He urged that priority should be given to the needs of developing countries and poorer people. “This new global framework needs to ensure that all workers and communities reliant on fossil fuels for jobs or energy, especially in developing nations, receive support through international cooperation. Their right to a just transition to a greener, safer world must be honoured,” he added.

Replacing coal, oil and natural gas “at a rapid rate”

Separately, but also with COP28 in mind, the International Energy Agency (IEA) has warned that fossil fuel demand must be cut by a quarter by 2030, to limit global warming to 1.5˚C. And it has called on Governments to boost their clean energy supply to avert energy shortages and sudden price spikes, the Financial Times has reported.

In its latest assessment, the IEA has said coal, oil and natural gas “will all need to be replaced by clean energy at a rapid rate”. Otherwise, the world’s 2050 net zero target would be derailed.

The OECD-funded organisation made their latest projections “at a time of rising tensions with oil producers.” Countering this, OPEC countries have accused the IEA of stoking “volatility”.

On the contentious issue of rising energy costs, the IEA warned that prolonged high prices would result if the decline in fossil fuel investment preceded the expansion of clean energy. An “orderly” transition was “far from guaranteed.”

To stay within the 1.5˚C ceiling in global temperatures “stringent and effective policies” would “spur clean energy deployment and cut fossil fuel demand by more than 25 per cent by 2030 and 80 per cent in 2050,” the IEA have maintained.

Oil demand would need to fall from 100mn barrels a day to 77mn b/d by 2030 and natural gas demand would need to be reduced from 4,150bn cubic metres in 2022 to 3,400bn over the same period.  This would involve a 75 per cent cut in energy sector methane emissions by 2030, which would only eat into about 2 per cent of oil and gas industry net income in 2022, according to the agency.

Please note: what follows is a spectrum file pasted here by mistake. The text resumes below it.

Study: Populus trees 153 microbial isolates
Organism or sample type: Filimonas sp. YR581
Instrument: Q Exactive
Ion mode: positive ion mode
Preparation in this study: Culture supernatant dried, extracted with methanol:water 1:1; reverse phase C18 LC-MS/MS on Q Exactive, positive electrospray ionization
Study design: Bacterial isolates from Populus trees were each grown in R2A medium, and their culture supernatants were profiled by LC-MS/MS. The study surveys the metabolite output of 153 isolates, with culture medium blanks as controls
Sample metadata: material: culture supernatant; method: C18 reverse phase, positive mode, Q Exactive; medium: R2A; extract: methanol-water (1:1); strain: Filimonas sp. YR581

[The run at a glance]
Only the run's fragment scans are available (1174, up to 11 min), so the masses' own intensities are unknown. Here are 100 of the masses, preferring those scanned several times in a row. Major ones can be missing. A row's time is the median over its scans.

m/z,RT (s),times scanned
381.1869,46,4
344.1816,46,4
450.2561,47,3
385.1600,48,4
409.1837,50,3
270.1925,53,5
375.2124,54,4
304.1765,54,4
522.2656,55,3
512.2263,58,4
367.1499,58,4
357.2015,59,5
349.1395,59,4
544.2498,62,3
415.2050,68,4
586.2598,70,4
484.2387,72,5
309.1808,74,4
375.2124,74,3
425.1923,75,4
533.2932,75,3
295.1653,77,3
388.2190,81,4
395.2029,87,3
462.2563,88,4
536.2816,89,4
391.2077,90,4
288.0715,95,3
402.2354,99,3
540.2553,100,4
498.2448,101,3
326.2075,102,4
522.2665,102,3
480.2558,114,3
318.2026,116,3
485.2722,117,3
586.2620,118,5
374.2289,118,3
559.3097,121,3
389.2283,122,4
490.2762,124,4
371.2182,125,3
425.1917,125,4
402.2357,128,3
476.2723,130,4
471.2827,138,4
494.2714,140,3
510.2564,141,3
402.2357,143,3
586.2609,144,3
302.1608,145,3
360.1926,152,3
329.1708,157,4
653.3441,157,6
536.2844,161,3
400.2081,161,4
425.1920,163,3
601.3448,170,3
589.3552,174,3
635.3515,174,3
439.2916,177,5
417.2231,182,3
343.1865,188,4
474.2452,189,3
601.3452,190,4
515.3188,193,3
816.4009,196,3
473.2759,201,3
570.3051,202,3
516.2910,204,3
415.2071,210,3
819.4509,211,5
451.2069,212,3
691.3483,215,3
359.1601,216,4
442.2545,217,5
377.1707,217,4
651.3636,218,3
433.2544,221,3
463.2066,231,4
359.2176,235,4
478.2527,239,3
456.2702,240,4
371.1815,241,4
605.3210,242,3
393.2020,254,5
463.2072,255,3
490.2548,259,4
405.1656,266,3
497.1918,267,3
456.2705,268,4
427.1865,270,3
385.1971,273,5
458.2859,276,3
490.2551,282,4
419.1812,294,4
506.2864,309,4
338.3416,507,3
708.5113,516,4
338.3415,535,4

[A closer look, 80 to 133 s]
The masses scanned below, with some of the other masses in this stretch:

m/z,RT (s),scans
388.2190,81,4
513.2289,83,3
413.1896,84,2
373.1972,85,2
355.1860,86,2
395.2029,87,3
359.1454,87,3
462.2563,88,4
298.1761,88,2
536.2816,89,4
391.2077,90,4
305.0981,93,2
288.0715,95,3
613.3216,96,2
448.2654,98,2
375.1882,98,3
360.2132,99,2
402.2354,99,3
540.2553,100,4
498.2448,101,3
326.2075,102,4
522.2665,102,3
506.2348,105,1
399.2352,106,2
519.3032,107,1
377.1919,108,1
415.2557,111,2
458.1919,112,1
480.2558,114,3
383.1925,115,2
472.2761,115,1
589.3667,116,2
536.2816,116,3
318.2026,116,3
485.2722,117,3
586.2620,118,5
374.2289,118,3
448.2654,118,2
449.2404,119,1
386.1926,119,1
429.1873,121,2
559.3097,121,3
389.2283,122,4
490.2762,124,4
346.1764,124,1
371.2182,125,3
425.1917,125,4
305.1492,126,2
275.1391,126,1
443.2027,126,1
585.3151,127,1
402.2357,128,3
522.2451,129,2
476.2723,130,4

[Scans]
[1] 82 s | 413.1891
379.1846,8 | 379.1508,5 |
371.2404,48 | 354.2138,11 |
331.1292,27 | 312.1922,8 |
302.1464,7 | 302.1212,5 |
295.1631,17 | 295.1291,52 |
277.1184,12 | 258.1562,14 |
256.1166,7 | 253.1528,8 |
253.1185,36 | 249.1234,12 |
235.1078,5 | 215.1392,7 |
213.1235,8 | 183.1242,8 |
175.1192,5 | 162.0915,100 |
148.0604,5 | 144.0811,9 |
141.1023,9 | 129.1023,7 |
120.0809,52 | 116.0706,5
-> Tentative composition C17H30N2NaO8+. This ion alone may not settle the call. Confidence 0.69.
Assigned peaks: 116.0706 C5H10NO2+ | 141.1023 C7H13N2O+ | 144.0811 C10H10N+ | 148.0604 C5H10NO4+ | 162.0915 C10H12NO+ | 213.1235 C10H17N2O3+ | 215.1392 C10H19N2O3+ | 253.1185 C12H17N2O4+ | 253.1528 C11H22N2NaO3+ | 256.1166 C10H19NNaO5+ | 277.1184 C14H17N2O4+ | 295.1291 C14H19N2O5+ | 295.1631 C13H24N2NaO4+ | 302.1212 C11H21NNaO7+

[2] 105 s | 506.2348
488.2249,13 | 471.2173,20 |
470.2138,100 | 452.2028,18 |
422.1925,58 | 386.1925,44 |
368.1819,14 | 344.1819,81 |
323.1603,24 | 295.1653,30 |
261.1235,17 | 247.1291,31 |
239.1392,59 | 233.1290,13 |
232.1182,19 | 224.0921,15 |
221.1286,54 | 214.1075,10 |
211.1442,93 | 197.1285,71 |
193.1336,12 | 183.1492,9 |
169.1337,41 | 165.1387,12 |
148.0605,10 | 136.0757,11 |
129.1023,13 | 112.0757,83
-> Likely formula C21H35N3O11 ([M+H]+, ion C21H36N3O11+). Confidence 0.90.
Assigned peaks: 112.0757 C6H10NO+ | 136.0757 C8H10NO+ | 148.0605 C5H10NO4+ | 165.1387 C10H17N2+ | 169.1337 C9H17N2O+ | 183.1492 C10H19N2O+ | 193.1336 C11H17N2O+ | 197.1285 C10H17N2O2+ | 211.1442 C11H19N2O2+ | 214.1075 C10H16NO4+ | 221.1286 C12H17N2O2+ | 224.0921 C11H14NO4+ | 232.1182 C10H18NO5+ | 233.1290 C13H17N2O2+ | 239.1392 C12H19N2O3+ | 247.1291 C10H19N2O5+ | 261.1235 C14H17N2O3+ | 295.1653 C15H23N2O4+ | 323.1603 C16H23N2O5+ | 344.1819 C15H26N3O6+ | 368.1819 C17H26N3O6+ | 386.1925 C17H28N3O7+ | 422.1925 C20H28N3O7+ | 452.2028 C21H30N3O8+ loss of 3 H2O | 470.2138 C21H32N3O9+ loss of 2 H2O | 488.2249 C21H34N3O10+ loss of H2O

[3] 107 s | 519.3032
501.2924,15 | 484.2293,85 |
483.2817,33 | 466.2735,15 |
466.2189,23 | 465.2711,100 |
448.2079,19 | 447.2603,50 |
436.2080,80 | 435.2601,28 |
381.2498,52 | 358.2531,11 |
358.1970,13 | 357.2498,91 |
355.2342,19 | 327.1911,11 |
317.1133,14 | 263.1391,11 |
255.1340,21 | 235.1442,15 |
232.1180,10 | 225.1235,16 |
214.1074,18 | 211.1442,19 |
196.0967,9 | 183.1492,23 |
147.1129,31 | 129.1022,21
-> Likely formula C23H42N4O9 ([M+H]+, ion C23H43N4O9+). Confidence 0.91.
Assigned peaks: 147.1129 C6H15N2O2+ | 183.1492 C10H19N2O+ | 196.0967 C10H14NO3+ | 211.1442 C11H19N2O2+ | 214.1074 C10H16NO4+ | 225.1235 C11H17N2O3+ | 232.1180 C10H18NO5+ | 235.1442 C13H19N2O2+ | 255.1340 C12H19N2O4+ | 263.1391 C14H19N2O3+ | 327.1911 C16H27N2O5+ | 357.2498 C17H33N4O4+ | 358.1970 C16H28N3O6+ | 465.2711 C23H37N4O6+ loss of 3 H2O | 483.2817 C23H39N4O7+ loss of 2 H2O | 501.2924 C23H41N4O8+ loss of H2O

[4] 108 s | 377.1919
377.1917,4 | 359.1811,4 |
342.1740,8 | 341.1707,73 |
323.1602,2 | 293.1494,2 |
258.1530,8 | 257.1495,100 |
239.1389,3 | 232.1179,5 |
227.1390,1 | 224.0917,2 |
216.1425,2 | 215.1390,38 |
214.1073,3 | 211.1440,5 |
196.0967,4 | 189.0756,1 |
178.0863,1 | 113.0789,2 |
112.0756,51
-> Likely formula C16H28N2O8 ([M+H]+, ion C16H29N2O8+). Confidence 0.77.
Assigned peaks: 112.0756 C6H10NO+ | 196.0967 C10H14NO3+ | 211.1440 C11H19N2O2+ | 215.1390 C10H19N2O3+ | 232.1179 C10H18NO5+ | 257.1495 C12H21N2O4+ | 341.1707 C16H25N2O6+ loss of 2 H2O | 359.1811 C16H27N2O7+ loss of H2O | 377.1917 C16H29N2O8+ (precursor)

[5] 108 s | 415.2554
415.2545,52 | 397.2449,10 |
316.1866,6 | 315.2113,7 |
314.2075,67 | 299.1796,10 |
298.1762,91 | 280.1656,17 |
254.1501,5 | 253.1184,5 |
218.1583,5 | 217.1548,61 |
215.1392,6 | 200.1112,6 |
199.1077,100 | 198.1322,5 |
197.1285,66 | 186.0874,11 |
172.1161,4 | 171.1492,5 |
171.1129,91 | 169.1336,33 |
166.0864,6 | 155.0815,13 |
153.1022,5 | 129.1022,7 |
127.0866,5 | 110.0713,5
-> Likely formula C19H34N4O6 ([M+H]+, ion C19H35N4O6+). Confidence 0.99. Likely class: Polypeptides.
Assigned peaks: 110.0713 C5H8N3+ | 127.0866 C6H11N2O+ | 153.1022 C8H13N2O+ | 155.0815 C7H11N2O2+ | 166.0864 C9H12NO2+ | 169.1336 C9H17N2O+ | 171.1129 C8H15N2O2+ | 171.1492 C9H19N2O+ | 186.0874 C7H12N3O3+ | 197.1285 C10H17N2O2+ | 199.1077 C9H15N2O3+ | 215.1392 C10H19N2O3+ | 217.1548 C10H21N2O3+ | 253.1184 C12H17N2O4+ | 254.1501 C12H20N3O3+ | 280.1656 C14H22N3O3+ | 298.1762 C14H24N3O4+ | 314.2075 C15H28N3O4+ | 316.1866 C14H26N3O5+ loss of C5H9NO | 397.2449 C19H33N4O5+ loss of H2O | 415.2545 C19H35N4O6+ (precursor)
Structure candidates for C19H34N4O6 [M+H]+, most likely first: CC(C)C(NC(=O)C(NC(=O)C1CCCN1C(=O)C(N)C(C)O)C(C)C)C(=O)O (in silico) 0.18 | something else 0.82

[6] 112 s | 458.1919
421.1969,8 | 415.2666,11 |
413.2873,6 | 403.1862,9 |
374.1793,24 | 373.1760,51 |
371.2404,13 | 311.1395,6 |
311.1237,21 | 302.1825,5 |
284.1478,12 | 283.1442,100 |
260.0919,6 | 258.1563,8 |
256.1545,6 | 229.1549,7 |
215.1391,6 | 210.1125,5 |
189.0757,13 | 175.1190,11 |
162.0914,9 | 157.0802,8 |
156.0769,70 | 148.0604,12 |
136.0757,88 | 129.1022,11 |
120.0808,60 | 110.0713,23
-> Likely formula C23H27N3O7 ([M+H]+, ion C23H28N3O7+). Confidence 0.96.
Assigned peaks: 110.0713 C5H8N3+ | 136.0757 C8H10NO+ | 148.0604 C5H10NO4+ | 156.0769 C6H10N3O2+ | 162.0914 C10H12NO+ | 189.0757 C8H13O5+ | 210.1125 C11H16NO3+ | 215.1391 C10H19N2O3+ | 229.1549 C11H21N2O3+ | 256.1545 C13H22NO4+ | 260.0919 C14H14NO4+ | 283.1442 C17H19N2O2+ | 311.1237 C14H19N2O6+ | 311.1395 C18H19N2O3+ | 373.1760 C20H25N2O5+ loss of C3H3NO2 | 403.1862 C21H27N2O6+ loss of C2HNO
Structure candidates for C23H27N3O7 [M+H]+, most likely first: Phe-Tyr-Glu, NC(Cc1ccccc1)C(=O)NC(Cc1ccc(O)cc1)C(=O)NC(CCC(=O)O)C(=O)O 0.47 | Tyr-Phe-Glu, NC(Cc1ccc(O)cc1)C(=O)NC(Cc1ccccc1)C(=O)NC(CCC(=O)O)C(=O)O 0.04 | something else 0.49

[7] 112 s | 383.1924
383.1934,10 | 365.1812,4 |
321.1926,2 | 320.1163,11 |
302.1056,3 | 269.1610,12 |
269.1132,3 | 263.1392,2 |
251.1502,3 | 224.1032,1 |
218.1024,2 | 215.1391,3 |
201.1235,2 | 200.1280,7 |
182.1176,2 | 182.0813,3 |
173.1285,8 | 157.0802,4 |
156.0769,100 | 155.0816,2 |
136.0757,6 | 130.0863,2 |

IEA Executive Director, Fatih Birol, recognised that some fossil fuels would still be required by 2030 but that governments needed to “provide the framework” to ensure a smooth move to cleaner energy. However, the IEA welcomed “positive developments” over the past two years, including the rapid uptake of solar panels and electric vehicles.

The agency said that clean energy investment needed to climb from $1.8tn this year to $4.5tn each year by the early 2030s. It also called for “bolder action” warning that insufficient action now could result in significant future costs to “strip carbon dioxide emissions out of the air after 2050 – rather than avoiding them in the first place.”

Fossil fuel demand must fall by a quarter by 2030 to limit global warming, IEA says | Financial Times (

UN report urges global end to fossil fuel exploration by 2030 | Climate crisis | The Guardian